July 22, 2024
Crypto

Cryptocurrency under regulatory spotlight as EU tightens AML controls


The European Parliament has passed stringent AML regulations affecting the crypto industry, mandating enhanced KYC and AML practices, with oversight by the newly established AMLA.

In a significant development, the European Parliament has approved a comprehensive set of regulations aimed at strengthening the Anti-Money Laundering (AML) and counter-terrorism financing framework. This move has profound implications for the cryptocurrency sector, which is now subject to increased due diligence and scrutiny.

To ensure the effective implementation of these measures, the Authority for Anti-Money Laundering and Countering the Financing of Terrorism (AMLA) will be established in Frankfurt. AMLA’s mandate is extensive, overseeing high-risk financial entities, intervening in supervisory failures, and ensuring the enforcement of targeted financial sanctions.

Crackdown on crypto money laundering

The law provides new activities focused on the role of “due diligence measures and identity checks,” it extends to entities that provide services related to crypto assets, such as crypto asset managers, to carry out due diligence measures and identity checks. These entities will also be required to report any suspicious activities to the authorities that could be linked to this type of fraud.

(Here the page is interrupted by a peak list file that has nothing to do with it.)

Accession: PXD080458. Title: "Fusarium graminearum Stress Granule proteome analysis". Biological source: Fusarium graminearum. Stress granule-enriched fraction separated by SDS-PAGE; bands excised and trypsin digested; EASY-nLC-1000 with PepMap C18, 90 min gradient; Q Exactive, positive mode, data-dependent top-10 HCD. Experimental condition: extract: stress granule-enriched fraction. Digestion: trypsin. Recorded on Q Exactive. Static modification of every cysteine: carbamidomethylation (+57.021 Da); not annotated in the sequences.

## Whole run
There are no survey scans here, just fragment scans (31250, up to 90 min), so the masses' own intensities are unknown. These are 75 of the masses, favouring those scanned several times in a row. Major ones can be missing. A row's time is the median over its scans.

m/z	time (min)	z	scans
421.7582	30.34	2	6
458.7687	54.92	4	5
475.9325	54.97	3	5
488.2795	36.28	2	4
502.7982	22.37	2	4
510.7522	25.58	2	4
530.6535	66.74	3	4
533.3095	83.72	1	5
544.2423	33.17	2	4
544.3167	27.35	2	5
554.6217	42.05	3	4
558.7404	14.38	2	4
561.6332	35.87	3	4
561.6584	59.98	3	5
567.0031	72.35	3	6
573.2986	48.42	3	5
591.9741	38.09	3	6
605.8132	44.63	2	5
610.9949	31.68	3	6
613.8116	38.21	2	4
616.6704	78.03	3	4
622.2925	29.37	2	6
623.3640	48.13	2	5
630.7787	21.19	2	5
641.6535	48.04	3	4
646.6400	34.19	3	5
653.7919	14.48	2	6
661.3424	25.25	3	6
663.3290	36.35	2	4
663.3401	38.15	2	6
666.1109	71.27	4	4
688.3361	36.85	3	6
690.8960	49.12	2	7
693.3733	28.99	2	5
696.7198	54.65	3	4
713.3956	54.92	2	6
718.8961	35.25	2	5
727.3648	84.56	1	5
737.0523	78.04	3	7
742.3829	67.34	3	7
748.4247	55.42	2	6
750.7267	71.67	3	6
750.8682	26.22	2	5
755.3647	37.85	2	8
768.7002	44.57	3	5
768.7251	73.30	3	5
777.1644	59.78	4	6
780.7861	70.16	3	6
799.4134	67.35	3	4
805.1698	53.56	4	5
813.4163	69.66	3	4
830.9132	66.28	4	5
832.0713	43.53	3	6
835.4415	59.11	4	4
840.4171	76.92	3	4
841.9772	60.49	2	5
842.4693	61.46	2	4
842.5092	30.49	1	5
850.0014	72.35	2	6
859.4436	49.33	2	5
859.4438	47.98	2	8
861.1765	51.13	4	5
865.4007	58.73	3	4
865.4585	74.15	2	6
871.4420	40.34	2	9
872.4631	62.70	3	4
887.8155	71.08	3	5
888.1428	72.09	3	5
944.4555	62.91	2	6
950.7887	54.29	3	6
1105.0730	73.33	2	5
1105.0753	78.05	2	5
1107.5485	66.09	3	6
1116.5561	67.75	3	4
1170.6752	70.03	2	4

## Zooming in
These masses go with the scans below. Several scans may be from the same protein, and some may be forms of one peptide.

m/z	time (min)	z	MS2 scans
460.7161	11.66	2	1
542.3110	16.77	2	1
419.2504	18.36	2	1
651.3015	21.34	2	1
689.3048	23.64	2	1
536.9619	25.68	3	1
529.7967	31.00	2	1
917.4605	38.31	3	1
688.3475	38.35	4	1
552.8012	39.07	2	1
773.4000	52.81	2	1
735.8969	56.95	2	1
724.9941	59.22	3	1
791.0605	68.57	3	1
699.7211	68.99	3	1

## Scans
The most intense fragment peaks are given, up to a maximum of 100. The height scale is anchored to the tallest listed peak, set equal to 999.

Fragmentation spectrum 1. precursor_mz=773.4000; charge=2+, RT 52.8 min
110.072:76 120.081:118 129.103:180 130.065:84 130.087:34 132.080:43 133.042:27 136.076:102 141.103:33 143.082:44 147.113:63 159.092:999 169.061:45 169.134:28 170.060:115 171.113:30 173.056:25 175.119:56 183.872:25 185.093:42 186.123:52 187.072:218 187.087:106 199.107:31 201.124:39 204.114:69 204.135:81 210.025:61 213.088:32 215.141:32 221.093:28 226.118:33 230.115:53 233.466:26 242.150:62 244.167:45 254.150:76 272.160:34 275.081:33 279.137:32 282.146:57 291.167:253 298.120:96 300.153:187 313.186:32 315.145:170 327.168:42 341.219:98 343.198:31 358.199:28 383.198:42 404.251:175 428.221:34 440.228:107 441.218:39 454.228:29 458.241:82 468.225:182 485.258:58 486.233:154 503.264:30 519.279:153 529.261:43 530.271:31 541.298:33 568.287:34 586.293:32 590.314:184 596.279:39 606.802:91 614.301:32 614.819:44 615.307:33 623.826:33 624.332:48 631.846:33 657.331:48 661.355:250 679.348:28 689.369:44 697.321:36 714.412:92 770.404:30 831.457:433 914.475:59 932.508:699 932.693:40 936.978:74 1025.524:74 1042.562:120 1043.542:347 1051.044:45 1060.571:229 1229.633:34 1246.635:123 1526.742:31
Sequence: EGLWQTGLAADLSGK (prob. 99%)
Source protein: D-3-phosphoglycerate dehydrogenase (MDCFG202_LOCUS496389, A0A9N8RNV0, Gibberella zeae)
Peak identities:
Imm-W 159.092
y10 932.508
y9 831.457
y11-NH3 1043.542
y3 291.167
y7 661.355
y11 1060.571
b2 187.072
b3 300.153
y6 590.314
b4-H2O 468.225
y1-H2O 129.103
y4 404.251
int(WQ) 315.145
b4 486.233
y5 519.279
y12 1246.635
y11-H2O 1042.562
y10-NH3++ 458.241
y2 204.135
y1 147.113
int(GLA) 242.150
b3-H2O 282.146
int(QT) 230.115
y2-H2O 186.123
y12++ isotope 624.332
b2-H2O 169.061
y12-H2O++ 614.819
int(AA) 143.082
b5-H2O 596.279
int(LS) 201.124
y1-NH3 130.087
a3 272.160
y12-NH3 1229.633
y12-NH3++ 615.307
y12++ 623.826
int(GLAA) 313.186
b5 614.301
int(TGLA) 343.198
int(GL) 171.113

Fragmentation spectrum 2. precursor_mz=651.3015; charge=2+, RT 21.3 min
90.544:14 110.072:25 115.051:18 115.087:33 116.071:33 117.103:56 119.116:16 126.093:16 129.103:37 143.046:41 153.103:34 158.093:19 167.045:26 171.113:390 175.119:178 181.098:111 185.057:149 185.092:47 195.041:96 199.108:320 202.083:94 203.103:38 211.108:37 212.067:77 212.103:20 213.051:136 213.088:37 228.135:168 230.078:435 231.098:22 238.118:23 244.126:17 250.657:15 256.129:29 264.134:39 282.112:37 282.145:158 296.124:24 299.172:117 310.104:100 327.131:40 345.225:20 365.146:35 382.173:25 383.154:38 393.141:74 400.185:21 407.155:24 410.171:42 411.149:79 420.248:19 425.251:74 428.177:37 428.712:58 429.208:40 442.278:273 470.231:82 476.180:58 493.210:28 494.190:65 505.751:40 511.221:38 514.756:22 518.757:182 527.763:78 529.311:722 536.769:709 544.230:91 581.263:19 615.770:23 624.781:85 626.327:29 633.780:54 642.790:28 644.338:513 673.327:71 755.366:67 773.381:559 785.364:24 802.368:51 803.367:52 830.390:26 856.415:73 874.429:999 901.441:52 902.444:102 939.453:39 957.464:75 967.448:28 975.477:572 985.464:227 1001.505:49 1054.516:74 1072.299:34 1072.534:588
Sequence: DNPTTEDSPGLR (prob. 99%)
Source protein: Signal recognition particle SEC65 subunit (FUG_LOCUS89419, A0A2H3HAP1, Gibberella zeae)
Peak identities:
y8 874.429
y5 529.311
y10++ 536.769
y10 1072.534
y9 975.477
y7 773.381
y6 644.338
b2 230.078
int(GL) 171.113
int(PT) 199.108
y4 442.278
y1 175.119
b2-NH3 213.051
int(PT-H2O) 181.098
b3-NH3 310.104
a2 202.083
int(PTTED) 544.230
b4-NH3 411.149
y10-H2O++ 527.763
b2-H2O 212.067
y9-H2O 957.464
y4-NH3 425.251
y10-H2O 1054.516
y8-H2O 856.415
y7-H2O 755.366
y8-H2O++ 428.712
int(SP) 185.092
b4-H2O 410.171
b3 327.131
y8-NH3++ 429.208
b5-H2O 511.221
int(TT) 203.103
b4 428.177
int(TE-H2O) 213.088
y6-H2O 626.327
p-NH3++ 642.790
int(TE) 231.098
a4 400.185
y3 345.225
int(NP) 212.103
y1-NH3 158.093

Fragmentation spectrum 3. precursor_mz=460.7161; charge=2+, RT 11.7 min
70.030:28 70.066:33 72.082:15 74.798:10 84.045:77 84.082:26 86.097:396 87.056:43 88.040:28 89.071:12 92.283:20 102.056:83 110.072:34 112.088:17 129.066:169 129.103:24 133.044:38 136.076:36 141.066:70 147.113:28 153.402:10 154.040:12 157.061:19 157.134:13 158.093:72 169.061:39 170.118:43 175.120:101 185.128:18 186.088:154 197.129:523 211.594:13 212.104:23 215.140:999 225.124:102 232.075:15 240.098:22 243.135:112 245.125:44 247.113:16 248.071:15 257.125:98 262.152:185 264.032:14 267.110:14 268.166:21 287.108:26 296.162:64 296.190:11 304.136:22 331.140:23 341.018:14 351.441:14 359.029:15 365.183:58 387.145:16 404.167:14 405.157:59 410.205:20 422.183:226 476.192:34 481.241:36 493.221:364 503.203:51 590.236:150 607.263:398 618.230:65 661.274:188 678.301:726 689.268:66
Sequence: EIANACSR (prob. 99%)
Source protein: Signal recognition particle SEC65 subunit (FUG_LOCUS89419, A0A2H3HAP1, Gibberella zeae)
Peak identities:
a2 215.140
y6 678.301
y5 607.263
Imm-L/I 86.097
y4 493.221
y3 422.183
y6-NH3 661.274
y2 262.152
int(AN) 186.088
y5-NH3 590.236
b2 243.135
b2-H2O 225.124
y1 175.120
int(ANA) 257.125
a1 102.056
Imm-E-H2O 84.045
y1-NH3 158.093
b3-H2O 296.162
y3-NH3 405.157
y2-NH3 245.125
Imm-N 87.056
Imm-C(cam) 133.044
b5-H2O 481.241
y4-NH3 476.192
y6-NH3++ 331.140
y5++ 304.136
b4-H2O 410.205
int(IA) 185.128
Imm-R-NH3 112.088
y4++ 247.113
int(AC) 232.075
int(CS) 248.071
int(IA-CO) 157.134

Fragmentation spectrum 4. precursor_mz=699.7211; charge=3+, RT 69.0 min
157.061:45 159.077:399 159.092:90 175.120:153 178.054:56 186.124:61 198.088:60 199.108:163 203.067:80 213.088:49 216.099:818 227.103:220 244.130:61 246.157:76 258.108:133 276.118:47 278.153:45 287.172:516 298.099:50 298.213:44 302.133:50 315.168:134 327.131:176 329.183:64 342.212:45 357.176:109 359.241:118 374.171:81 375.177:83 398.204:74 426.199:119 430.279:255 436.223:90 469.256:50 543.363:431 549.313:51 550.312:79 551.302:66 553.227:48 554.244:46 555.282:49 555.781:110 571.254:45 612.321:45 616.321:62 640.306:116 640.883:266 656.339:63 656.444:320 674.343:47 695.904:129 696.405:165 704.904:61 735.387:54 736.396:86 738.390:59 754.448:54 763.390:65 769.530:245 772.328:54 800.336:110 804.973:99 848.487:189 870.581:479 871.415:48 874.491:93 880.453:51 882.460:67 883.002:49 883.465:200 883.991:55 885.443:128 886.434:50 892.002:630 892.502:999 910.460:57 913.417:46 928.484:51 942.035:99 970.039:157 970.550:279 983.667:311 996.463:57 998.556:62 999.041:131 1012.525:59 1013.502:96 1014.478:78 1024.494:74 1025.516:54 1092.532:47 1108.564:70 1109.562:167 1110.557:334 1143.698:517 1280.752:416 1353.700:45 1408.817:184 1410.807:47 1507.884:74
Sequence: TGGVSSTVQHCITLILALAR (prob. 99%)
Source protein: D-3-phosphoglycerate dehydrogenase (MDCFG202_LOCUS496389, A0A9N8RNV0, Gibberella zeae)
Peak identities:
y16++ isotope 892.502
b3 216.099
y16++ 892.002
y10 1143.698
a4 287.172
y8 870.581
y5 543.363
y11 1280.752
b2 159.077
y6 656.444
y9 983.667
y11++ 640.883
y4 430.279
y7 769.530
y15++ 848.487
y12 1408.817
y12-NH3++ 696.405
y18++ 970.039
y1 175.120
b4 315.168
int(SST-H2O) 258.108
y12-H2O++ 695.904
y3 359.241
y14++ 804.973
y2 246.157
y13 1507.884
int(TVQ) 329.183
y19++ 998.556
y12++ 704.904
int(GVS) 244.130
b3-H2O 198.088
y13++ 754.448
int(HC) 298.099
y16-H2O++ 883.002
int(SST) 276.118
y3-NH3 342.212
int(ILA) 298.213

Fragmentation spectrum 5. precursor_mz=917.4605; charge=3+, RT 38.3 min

The aspect of the new law, which was approved on April 24th, is expected to have an impact on crypto-asset service providers (CASPs) like the centralised crypto exchanges under MiCA regulation and wide companies and organisations, which among them are digital games services. MiCA is a European Union legal framework representing the security of digital assets and their markets. It is scheduled to come into force in June 2024 and will be enforced fully by the end of the year. The newly created AMLA platform has been entrusted with monitoring and helping apply the instrument.

Implications for crypto companies

From June, crypto firms will be required to implement robust Know Your Customer (KYC) and AML measures within a three-year timeframe. This includes banks, cryptocurrency asset managers, and even top-tier football clubs involved in high-value transactions. The regulations also introduce a cap on cash transactions and enhanced vigilance for high-net-worth individuals.

Ilya Brovin, Chief Growth Officer at Sumsub, commends the EU’s proactive approach, stating: “The EU’s latest AMLR regulations are a welcome response to the advantages that technology is gifting criminals. It takes us a step closer to the safe and transparent crypto industry we all want, which is to be celebrated.”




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